Digraphs: Theory, Algorithms and Applications
by Jorgen Bang-Jensen, Gregory Gutin
Publisher: Springer 2002
Number of pages: 772
The study of directed graphs has developed enormously over recent decades, yet no book covers more than a tiny fraction of the results from more than 3000 research articles on the topic. Digraphs is the first book to present a unified and comprehensive survey of the subject. In addition to covering the theoretical aspects, including detailed proofs of many important results, the authors present a number of algorithms and applications. The applications of digraphs and their generalizations include among other things recent developments in the Travelling Salesman Problem, genetics and network connectivity. More than 700 exercises and 180 figures will help readers to study the topic while open problems and conjectures will inspire further research. This book will be essential reading and reference for all graduate students, researchers and professionals in mathematics, operational research, computer science and other areas who are interested in graph theory and its applications.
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Contents: Introduction; The Basics; Tree; Multigraph; Extremal graph theory; Graph Traversal; Analysis; Example Applications of Graph Theory; Travelling salesman problem; Route inspection problem; Hamiltonian path problem; etc.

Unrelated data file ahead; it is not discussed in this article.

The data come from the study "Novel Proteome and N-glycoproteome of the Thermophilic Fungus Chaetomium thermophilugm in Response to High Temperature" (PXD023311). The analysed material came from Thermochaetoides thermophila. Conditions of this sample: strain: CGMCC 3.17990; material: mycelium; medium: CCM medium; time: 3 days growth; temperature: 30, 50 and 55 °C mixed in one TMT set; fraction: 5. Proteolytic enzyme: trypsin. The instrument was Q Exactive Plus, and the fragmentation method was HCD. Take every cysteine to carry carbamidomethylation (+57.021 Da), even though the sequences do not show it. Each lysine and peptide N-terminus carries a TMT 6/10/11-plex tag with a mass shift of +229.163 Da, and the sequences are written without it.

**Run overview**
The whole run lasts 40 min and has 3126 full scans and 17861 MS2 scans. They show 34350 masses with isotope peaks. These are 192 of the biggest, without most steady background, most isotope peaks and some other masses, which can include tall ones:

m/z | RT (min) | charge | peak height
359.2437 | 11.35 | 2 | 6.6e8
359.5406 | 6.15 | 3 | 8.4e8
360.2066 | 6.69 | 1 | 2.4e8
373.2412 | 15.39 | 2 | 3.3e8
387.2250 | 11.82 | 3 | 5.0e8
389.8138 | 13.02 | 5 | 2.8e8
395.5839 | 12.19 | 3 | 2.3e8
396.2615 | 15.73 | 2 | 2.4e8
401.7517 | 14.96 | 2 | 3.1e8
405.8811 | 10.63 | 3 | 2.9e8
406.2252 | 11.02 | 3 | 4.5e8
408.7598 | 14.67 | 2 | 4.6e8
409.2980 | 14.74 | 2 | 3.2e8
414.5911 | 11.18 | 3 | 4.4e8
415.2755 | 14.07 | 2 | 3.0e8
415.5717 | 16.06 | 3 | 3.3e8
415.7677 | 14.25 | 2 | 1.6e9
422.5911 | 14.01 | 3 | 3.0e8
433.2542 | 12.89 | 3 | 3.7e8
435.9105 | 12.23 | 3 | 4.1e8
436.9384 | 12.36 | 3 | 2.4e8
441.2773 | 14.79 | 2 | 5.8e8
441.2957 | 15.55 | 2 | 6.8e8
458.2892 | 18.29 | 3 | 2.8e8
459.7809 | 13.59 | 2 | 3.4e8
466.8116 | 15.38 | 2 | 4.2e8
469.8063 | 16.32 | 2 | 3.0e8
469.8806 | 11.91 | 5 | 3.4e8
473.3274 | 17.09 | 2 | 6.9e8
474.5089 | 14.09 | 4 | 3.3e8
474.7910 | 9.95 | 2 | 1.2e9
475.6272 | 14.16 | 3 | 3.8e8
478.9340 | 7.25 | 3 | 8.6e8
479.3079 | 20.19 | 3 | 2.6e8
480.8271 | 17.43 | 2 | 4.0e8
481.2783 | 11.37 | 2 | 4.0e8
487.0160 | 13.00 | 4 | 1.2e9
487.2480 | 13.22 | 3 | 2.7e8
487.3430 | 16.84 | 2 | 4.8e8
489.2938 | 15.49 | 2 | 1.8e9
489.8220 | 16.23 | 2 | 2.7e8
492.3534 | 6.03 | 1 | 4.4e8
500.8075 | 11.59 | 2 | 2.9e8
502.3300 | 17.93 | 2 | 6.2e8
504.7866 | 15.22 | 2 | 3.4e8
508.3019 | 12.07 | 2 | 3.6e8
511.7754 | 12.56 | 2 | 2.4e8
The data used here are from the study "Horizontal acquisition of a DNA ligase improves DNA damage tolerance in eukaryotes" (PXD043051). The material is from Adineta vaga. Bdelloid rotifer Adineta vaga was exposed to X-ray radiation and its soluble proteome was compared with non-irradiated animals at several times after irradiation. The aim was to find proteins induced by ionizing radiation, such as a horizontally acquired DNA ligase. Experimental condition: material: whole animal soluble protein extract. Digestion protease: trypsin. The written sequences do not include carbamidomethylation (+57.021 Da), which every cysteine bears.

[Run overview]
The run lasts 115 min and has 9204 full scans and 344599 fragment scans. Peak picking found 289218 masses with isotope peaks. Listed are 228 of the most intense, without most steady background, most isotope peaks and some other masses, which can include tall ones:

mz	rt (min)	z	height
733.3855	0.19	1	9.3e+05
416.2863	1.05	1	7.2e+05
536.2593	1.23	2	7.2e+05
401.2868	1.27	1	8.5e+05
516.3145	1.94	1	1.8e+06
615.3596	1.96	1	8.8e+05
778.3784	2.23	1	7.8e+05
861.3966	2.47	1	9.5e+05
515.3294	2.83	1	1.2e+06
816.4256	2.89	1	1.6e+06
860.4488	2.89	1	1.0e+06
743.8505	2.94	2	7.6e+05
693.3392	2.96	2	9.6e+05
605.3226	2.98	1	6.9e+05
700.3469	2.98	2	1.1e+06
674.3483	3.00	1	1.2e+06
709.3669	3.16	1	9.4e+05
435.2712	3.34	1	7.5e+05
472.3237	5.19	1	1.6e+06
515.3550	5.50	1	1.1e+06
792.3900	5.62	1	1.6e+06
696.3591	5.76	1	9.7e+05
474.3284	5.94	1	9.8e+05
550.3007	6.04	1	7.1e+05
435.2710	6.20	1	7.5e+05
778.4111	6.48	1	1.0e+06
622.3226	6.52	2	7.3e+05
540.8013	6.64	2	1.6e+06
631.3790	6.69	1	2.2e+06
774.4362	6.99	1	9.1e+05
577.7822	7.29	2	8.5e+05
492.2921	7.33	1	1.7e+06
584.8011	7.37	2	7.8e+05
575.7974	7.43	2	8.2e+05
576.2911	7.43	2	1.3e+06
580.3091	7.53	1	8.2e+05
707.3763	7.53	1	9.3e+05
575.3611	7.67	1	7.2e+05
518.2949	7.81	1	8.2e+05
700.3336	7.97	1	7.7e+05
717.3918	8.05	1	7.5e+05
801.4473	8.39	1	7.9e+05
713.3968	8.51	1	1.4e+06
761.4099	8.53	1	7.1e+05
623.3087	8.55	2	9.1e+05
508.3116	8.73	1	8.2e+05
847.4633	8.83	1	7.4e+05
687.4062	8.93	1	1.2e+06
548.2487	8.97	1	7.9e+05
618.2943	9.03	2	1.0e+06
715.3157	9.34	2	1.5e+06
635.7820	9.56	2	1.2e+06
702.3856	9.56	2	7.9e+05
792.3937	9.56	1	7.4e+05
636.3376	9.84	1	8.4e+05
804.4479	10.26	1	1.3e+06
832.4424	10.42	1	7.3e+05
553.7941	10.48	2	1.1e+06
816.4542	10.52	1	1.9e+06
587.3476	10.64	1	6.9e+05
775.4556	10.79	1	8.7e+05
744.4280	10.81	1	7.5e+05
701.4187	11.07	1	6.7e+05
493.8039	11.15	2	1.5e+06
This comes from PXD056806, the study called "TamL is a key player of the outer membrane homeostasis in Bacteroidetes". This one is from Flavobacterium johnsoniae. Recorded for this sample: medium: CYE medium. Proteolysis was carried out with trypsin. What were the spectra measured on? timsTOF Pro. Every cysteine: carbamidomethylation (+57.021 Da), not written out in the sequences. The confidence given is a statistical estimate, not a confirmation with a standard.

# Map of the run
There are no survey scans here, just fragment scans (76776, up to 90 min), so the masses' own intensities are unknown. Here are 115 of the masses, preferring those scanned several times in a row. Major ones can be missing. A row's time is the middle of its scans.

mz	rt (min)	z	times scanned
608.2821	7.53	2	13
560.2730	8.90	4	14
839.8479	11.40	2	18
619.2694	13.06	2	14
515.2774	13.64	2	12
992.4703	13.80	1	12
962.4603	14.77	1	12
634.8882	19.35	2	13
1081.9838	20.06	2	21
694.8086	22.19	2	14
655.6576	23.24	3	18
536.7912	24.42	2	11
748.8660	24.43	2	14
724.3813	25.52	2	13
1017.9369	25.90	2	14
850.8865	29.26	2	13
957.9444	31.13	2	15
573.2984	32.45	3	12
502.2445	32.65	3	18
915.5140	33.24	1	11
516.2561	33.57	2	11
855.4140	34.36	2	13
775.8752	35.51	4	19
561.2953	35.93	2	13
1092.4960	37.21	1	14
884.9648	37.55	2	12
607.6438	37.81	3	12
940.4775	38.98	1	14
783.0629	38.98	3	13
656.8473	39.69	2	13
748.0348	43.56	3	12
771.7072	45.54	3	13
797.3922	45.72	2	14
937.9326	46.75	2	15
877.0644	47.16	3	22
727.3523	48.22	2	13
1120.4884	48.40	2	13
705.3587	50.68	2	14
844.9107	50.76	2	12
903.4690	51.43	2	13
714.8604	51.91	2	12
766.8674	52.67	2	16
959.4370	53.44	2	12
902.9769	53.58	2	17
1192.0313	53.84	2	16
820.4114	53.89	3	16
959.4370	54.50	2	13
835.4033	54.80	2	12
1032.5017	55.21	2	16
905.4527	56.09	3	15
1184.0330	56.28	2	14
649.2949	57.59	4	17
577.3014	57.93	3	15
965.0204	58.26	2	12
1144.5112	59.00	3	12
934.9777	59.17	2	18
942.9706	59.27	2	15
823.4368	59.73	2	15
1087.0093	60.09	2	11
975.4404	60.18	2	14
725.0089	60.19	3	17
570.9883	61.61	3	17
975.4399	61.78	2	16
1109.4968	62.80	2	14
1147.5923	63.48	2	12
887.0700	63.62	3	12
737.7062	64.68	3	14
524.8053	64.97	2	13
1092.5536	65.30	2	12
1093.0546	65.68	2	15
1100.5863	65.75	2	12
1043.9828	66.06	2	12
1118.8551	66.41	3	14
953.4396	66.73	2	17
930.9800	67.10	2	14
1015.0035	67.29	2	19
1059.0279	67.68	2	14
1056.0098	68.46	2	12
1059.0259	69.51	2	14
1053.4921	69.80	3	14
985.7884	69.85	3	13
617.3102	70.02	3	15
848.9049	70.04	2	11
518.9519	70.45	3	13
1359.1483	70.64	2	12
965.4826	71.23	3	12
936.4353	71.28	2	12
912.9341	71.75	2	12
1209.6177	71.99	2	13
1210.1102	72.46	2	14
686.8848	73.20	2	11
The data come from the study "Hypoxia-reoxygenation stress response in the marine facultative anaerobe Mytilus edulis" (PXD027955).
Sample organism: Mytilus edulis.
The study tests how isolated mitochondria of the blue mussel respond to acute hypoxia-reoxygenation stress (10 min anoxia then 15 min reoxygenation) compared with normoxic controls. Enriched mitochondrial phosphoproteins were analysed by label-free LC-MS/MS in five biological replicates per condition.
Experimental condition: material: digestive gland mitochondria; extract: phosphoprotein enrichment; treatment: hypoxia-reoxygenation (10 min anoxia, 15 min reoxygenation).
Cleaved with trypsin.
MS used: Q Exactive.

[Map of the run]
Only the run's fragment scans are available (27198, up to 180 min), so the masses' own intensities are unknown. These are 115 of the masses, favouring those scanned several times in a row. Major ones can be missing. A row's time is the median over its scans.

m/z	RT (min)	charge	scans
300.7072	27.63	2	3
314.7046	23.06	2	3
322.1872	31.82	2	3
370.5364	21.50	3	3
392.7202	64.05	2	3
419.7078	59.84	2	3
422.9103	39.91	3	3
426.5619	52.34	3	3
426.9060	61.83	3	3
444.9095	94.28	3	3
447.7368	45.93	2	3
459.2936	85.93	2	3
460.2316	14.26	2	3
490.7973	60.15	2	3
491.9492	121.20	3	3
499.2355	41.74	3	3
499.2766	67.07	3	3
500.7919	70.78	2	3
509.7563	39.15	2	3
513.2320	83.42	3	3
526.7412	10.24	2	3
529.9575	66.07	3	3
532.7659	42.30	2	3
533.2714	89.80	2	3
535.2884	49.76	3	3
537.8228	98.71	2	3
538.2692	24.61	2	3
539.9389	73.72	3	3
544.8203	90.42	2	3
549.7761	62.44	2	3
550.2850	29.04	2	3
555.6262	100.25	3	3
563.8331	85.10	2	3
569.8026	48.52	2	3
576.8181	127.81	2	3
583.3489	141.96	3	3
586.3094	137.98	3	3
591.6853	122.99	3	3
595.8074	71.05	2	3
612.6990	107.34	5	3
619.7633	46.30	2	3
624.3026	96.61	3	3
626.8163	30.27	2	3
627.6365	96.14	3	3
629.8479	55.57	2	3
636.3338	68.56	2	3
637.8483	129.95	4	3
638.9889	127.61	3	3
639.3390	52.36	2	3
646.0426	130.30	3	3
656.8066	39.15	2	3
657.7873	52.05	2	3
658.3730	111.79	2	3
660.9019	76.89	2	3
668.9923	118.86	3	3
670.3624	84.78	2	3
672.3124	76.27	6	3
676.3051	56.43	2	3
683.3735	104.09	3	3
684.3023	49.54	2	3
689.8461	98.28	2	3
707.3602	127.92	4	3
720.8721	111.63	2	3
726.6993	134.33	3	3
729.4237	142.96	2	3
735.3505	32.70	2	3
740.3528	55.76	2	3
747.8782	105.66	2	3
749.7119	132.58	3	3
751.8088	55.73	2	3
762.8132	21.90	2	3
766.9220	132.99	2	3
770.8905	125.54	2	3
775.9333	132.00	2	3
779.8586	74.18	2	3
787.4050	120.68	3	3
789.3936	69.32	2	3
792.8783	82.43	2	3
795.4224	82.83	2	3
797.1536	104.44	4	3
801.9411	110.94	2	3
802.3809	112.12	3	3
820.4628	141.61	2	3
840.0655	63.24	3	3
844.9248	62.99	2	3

by David Guichard - Whitman College
The book covers the classic parts of Combinatorics and graph theory, with some recent progress in the area. Contents: Fundamentals; Inclusion-Exclusion; Generating Functions; Systems of Distinct Representatives; Graph Theory; Polya-Redfield Counting.
by Yagang Zhang (ed.) - InTech
The purpose of this Graph Theory book is not only to present the latest state and development tendencies of graph theory, but to bring the reader far enough along the way to enable him to embark on the research problems of his own.
by Daniel Ullman, Edward Scheinerman - Wiley
In this book the authors explore generalizations of core graph theory notions by allowing real values to substitute where normally only integers would be permitted. The aim is to prove fractional analogues of the theorems of traditional graph theory.